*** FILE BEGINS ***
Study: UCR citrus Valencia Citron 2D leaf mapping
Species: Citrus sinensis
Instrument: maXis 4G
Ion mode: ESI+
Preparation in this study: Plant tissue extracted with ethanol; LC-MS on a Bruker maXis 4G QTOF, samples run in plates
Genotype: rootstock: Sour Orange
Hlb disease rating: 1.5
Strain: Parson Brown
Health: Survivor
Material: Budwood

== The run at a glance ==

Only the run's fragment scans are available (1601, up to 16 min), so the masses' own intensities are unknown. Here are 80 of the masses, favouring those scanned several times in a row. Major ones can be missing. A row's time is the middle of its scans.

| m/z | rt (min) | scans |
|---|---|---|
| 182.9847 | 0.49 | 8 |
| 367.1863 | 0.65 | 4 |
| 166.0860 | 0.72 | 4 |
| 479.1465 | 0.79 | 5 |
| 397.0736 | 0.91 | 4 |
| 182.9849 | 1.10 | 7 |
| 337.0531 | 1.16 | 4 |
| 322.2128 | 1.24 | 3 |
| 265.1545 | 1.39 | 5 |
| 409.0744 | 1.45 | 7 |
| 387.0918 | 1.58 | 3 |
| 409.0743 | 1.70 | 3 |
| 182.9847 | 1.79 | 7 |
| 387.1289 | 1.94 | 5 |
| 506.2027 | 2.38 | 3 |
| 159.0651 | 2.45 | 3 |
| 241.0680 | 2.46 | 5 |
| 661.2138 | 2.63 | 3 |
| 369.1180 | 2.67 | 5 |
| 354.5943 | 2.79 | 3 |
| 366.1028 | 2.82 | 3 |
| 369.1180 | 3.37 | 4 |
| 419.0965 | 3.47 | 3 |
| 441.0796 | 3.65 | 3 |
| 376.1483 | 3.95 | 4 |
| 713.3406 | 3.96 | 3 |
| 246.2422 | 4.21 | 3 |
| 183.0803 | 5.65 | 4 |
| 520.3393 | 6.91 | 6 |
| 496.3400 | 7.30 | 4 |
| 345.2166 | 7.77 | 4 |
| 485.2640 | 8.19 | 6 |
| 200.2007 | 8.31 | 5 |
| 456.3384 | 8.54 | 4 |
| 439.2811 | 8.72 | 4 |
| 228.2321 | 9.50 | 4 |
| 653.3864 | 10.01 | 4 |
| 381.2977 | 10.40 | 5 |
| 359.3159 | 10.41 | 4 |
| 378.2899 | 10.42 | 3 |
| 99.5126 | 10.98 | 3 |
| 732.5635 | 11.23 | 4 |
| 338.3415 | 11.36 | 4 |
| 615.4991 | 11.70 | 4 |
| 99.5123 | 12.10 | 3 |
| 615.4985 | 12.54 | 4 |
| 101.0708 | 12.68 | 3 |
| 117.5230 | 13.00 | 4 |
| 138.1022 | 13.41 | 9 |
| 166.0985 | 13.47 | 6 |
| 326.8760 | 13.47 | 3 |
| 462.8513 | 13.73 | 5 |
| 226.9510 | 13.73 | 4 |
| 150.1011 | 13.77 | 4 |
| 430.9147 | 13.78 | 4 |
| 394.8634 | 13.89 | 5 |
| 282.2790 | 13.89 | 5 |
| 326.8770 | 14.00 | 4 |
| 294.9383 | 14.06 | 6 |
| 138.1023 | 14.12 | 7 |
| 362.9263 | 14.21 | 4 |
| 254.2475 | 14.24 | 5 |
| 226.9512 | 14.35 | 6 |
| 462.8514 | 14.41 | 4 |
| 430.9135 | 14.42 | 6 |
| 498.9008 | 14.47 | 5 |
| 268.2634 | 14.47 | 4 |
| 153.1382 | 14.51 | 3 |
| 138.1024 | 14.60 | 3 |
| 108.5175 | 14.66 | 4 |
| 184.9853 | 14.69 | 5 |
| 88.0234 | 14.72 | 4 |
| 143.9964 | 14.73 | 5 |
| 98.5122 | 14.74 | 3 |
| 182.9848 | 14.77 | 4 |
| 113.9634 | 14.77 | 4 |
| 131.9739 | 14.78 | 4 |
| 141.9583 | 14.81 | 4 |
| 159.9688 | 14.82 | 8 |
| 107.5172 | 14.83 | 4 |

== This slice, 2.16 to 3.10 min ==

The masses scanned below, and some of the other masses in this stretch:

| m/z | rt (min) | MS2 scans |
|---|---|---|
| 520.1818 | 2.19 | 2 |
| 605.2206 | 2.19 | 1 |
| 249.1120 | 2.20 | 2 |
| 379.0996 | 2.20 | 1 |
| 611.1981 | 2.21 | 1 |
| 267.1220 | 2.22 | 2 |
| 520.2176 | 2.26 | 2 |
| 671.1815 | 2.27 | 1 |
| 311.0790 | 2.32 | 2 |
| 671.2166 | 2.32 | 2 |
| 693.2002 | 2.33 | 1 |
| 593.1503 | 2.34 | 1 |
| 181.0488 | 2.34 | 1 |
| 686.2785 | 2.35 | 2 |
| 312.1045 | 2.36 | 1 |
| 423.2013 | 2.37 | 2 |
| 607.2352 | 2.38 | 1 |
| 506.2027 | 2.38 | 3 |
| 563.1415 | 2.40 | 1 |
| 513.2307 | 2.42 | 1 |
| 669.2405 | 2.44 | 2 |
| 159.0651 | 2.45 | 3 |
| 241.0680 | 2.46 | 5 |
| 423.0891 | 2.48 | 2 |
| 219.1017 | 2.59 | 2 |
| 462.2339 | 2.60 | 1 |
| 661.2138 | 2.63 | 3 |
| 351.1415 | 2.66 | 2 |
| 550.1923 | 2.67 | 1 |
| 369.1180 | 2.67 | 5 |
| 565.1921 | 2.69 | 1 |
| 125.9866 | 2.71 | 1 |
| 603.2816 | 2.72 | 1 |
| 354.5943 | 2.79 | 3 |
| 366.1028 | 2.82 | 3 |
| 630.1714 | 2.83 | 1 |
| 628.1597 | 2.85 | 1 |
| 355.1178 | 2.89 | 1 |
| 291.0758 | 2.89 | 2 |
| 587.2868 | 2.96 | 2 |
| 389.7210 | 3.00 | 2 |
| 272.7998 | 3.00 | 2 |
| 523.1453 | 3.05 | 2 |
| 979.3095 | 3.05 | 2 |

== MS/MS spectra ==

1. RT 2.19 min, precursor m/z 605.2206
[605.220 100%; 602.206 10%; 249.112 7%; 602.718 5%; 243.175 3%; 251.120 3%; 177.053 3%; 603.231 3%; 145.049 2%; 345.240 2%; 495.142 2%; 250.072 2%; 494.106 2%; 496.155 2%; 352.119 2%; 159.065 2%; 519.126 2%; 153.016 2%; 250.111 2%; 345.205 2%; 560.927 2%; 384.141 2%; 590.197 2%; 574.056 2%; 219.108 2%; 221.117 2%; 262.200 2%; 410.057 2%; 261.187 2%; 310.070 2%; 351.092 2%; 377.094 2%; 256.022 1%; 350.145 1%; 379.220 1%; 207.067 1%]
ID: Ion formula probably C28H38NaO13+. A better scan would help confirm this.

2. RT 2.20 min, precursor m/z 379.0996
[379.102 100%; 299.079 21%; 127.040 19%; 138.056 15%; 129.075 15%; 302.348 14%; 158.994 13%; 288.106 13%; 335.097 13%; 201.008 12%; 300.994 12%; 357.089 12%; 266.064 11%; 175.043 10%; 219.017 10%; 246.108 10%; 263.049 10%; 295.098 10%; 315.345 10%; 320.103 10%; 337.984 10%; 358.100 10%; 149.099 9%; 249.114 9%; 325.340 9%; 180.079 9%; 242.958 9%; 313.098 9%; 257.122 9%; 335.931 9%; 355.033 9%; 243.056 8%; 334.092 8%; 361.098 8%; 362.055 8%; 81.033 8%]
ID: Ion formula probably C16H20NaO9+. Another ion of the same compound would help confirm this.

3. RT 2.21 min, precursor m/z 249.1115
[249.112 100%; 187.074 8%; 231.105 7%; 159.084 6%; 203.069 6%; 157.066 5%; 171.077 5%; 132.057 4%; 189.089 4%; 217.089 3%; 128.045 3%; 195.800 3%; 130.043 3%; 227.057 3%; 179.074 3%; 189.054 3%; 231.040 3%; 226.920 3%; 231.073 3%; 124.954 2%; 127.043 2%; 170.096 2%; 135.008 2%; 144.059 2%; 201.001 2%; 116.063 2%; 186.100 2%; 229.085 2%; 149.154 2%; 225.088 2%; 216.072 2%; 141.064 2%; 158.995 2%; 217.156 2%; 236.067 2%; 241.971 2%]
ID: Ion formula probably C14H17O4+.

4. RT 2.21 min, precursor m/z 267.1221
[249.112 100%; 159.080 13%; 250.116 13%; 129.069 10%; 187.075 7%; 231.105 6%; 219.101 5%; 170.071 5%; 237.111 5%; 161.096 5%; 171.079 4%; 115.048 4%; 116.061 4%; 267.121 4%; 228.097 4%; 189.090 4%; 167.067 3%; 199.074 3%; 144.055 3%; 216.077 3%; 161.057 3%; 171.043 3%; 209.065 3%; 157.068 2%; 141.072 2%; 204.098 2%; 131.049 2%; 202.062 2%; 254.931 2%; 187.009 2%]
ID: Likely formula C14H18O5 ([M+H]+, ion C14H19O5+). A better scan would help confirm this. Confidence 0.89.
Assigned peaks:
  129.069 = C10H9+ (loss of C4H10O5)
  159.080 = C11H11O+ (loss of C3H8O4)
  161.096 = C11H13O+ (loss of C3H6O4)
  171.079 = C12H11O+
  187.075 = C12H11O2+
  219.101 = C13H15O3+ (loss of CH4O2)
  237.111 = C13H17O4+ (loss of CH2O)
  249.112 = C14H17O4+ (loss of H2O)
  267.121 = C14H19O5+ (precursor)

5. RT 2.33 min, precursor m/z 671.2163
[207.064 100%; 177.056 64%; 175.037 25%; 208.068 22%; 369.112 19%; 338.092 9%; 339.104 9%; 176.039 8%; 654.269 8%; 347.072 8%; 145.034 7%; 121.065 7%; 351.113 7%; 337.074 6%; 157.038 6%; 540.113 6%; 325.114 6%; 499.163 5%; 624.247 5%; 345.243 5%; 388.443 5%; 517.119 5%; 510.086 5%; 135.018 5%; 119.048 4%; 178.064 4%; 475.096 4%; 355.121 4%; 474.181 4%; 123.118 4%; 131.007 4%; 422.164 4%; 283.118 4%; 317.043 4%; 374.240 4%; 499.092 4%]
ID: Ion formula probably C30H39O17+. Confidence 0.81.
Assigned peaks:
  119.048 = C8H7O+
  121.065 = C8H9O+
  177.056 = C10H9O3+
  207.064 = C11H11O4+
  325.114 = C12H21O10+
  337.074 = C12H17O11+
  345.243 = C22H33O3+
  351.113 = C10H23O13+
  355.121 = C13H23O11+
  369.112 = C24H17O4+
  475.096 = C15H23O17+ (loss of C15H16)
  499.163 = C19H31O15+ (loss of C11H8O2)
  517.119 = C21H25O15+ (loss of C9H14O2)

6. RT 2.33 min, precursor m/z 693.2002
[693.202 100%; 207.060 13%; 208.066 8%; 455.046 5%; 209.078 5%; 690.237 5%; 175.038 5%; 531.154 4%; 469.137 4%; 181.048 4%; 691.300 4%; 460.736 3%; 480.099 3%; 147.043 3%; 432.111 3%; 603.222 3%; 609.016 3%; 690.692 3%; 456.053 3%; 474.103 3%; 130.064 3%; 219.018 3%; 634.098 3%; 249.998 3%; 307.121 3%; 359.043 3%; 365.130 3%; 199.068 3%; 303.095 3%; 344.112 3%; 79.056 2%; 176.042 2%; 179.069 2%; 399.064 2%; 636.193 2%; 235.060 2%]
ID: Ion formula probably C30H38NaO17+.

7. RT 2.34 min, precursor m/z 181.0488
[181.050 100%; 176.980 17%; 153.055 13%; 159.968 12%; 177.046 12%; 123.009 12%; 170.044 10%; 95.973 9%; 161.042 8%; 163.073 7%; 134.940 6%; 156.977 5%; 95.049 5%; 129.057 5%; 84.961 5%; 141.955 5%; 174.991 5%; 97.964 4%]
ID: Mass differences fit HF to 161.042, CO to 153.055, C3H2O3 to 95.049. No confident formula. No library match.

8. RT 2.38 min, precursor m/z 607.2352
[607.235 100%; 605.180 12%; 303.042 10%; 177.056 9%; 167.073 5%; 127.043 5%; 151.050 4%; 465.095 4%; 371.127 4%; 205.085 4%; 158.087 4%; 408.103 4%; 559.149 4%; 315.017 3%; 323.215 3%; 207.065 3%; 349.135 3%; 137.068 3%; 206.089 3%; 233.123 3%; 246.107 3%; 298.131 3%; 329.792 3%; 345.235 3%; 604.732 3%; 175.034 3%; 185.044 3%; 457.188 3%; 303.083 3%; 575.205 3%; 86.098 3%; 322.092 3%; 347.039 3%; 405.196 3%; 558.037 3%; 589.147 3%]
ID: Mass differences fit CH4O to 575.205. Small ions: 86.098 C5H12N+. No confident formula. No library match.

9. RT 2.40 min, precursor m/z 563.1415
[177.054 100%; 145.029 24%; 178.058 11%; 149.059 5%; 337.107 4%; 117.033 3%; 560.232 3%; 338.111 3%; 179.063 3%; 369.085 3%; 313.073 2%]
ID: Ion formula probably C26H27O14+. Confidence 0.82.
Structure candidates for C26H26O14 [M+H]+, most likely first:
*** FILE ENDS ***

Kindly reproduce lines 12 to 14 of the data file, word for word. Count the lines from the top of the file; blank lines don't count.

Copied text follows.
Only the run's fragment scans are available (1601, up to 16 min), so the masses' own intensities are unknown. Here are 80 of the masses, favouring those scanned several times in a row. Major ones can be missing. A row's time is the middle of its scans.

| m/z | rt (min) | scans |
|---|---|---|